• 5 pounds x Potatoes
    • Yukon Gold Potatoes
    • Russet Potatoes
  • Salt
  • 2 cups x Heavy Cream
  • Butter
    • Kerrygold
  • White Pepper
  • Scallions
  • 1 head x Garlic
  • Powdered Garlic
  • Rosemary


  • Large Pot (for Potatoes)
  • Sauce Pan (for Garlic Cream)
  • Knife
  • Strainer (for Garlic Cream)
  • Towel (for peeling potatoes)
  • Potato Ricer or Fork
  • Oven



  • Peel & crush Garlic


Roasting Potatos

  • In Oven: Bake Potatoes
    • 450* F for 45 minutes

Preparing Garlic Cream

  • In Sauce Pan:
    • Melt Butter
    • Add Heavy Cream
    • Add Crushed Garlic
  • On Low Heat: Simmer for 20 minutes
  • Remove Garlic Cream from heat
  • Add Scallions & Rosemary to Garlic Cream
  • Using Strainer: Strain Garlic Cream
  • Add Salt & Pepper

Peeling Potatoes

  • With Towel: Peel Potatoes
    • Avoid breaking potatoes

Puree’ing Potatoes

  • Using Ricer or Fork: Rice/Mash Potatoes

Mixing everything

  • Add Garlic Cream Riced Potatos


  • Add White Pepper
  • Add Garlic Powder
  • Add Salt


  • Butter / Potato Ratio: 1:4 minimum (aim for 1:2)
  • The more you cook garlic the less like garlic it will taste.
  • “What I do is melt whatever amount of butter and duck fat I’m going to put in the potatoes in a pot, fry off maybe 6 cloves of minced garlic per lb of potatoes in the oil/butter for only two minutes. Take everything off the heat, and add my potatoes using a potato ricer. Then add salt, pepper, cream and extra butter as I feel necessary. If you aren’t happy with your mash, keep adding butter until you are. A good butter too, something like Kerrygold.
  • “Take Idaho potatoes, boil them, whole skin on at a low simmer until soft consistency throughout, (keeping them whole and skin on keeps the starches intact and gives you a velvetier finished product) take my heavy cream and melt my butter into my heavy cream, half to half ratio cream yo butter in oz, also add crushed garlic cloves then simmer for about 15-20 minutes on low, then add herbs to my cream to steep like tea for a few minutes at the end. Strain cream and butter mixture from garlic and herbs to use for puree. After potatoes are cooked whole skin on, I peel it with a towel, so I can be gentle not to break the potatoes and fracture the starches, put the whole potatoes through the ricer, add cream and butter mixture till desired texture, then season. For my seasoning I personally like just a touch of white pepper and salt to taste”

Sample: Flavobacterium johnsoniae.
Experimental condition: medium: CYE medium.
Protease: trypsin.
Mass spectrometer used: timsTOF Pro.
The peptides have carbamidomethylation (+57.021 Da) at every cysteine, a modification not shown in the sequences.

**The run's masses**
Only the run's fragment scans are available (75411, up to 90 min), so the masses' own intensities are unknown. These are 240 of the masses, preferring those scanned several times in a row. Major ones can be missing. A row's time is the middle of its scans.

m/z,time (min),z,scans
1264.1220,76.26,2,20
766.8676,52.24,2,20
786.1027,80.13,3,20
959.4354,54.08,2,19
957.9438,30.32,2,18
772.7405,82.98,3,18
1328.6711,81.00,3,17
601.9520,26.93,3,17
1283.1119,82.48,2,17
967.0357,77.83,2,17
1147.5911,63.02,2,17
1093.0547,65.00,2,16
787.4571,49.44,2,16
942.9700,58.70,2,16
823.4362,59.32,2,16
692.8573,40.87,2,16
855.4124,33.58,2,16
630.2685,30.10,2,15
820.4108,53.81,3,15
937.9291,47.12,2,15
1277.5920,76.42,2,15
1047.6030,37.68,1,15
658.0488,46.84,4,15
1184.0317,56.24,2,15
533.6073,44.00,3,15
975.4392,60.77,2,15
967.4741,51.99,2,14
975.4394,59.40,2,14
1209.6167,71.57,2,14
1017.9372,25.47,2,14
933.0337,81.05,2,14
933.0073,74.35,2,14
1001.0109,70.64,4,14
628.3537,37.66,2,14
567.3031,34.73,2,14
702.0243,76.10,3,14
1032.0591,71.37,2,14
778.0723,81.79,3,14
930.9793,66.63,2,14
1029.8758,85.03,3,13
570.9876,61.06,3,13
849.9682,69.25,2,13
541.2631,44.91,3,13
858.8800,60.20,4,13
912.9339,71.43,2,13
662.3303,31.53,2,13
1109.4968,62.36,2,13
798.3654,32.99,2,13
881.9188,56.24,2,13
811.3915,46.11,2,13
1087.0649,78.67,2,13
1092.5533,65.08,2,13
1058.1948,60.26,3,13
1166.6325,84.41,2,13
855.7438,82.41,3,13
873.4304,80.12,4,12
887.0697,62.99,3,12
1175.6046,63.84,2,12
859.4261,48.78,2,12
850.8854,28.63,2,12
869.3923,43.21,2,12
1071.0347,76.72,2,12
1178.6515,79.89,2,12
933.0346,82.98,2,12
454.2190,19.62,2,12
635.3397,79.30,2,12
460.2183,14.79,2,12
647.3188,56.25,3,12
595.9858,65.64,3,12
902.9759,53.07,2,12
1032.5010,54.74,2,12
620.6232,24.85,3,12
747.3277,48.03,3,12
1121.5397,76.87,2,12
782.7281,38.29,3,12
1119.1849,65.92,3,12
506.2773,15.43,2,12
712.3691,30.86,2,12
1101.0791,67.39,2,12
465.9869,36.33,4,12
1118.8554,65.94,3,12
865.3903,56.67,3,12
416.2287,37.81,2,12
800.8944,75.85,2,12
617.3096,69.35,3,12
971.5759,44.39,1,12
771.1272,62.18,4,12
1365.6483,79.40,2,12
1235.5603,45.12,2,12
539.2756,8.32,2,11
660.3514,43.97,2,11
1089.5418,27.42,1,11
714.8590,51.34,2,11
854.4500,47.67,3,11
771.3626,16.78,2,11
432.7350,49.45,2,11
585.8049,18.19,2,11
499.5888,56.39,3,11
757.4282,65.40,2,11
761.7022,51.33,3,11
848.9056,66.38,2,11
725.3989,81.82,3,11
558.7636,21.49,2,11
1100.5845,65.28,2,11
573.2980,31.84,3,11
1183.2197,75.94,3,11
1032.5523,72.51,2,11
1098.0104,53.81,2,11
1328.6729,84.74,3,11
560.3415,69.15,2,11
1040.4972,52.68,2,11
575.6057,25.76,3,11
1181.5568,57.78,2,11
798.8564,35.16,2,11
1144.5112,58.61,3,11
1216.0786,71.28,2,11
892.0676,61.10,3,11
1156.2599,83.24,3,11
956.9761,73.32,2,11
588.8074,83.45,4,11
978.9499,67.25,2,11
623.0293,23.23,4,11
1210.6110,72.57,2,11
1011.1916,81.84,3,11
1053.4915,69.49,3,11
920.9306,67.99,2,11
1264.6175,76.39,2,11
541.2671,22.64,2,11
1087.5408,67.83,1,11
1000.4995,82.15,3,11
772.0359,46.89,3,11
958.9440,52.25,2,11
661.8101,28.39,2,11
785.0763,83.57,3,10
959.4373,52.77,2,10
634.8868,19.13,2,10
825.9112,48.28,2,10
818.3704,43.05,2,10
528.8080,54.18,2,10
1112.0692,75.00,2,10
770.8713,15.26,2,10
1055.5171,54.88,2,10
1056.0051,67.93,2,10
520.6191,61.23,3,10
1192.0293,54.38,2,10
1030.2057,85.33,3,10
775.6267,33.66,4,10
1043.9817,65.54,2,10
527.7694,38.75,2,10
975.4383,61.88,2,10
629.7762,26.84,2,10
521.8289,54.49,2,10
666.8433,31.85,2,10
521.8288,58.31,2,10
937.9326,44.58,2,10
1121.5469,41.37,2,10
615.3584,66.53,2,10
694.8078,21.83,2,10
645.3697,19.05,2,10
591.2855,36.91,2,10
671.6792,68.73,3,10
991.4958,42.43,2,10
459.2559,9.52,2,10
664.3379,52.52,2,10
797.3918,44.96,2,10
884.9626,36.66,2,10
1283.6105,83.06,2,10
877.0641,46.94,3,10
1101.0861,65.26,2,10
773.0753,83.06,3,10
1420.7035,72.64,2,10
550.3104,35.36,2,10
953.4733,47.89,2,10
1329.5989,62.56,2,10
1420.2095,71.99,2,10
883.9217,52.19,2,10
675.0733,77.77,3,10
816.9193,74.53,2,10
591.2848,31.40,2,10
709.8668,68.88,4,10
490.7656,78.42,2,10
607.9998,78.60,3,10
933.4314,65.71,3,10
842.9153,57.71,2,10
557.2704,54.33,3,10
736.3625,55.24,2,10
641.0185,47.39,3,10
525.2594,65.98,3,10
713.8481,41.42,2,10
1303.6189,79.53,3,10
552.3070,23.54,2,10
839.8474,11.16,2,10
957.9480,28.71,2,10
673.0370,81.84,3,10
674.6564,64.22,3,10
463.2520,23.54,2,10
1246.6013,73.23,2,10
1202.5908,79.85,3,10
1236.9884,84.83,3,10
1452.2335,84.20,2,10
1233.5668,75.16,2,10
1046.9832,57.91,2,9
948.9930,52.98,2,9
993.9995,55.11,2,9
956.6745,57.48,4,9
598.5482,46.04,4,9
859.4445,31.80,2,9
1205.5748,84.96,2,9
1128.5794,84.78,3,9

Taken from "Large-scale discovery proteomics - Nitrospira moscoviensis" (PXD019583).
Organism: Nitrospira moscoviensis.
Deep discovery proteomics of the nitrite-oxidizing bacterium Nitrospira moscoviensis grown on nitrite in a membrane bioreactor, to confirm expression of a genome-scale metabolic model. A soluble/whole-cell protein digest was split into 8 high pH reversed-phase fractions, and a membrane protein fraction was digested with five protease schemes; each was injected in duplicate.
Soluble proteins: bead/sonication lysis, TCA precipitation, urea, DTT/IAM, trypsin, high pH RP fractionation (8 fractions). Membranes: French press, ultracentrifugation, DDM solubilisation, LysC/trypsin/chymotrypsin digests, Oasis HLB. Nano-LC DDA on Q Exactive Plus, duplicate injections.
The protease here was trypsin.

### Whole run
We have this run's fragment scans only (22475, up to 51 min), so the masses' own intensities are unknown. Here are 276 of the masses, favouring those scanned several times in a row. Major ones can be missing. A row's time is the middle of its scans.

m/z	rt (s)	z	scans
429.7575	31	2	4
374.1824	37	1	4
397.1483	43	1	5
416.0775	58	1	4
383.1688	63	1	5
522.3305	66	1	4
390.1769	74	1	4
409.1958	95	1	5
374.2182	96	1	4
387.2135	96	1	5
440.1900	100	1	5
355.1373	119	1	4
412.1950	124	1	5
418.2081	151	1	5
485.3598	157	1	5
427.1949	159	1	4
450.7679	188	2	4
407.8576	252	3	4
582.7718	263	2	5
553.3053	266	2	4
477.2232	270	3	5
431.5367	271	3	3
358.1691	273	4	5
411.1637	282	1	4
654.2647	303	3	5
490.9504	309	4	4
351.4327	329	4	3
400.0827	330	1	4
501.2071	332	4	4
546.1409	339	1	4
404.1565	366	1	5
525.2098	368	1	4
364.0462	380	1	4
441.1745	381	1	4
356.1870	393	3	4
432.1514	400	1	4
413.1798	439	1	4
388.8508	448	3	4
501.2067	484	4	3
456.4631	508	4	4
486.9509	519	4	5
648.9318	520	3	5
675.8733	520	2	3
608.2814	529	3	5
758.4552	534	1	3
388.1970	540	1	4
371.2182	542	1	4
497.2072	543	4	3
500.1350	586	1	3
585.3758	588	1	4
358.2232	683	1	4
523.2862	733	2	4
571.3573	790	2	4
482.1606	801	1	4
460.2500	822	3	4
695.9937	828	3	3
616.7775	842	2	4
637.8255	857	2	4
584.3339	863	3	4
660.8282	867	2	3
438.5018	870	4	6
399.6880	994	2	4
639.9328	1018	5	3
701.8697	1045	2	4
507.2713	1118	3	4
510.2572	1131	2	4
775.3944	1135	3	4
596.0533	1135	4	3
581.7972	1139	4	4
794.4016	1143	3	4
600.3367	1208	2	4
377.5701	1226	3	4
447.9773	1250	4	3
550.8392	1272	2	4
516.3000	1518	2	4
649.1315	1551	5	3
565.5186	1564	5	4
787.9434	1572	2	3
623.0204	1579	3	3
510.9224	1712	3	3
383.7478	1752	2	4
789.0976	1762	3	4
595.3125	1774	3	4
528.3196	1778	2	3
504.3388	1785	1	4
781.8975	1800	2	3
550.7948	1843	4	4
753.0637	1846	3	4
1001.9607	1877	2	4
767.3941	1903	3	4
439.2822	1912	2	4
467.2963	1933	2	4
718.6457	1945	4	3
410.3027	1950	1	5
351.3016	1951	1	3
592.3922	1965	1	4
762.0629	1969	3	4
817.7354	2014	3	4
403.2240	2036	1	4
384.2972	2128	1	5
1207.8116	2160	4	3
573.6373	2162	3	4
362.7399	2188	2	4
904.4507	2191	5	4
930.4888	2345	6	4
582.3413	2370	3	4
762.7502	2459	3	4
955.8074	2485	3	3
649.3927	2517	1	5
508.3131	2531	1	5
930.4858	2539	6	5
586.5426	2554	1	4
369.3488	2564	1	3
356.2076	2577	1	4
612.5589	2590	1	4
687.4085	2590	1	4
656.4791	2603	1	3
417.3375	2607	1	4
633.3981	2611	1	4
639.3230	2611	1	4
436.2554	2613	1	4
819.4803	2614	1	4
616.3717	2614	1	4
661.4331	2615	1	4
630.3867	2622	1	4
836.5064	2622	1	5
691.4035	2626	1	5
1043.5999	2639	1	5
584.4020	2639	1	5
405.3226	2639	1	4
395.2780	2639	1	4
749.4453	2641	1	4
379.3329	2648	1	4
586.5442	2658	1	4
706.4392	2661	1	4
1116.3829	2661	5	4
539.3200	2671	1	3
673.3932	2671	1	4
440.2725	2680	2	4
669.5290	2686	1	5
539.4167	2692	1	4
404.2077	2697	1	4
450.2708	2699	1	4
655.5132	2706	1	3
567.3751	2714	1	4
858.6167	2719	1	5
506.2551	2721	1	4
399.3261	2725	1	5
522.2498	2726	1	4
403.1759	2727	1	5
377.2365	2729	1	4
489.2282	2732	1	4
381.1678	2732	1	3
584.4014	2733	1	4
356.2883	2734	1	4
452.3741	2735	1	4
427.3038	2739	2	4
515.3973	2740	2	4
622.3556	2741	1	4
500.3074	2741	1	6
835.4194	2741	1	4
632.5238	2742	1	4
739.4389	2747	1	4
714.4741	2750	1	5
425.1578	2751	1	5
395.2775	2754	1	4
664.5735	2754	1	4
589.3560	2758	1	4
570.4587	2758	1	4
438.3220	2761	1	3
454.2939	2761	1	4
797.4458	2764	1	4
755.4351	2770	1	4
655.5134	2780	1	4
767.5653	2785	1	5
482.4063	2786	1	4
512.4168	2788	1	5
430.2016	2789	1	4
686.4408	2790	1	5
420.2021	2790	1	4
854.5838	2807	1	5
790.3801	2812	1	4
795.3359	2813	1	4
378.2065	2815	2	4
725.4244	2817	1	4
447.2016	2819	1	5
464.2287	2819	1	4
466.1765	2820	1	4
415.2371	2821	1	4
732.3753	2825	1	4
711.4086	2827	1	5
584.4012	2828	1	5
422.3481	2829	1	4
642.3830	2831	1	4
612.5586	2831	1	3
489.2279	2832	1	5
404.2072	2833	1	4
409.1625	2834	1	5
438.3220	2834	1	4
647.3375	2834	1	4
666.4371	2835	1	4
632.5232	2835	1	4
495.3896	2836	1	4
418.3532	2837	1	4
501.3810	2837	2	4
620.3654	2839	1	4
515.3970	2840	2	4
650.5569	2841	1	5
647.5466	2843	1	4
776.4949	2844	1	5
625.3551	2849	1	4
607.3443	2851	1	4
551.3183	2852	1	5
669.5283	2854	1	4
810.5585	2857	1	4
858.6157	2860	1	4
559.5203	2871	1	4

• “as an industry worker I can definitely tell you that there are three things that will change your potato game: dry roasting your potatoes whole, a food mill for processing the potatoes, and also steep your garlic in your dairy. Cooking your potatoes dry means that the only liquid you introduce is your garlic flavored heavy cream and is next to impossible to be bland and flavorless. The food mill will provide minimal interaction with the potatoes and thus will work the starches less than a ricer and creating a softer and fluffier textur; one of the downsides to using a mixer or even a ricer is that working the potatoes too much gives them a stickier texture that a food mill will avoid. Finally, steeping the garlic in the heavy cream will spread the flavor around much better than a roasted bulb that is cooked separately. You could roast the bulb but give it some time to steep in your dairy and I’m sure you’ll find your garlic flavor is a lot more pronounced when you do it this way. I used to boil potatoes before I’d mash them until one of my chefs put mashed potatoes on the menu and we started using this method. The water gets trapped in the potatoes and will dilute your flavoring liquid when you add it, thus creating a less tasty potato. Restaurant food does include a lot of butter and salt, but in this case I think you are 97% on the right track but you just need some minor adjustments”
  • “I’m a chef, and the best mash ive tasted had: potatos, kumara (sweet potato) butter, cream, translucent onion, garlic, italian parsley, cajun spice, salt and freshly ground black pepper. OM NOM NOM”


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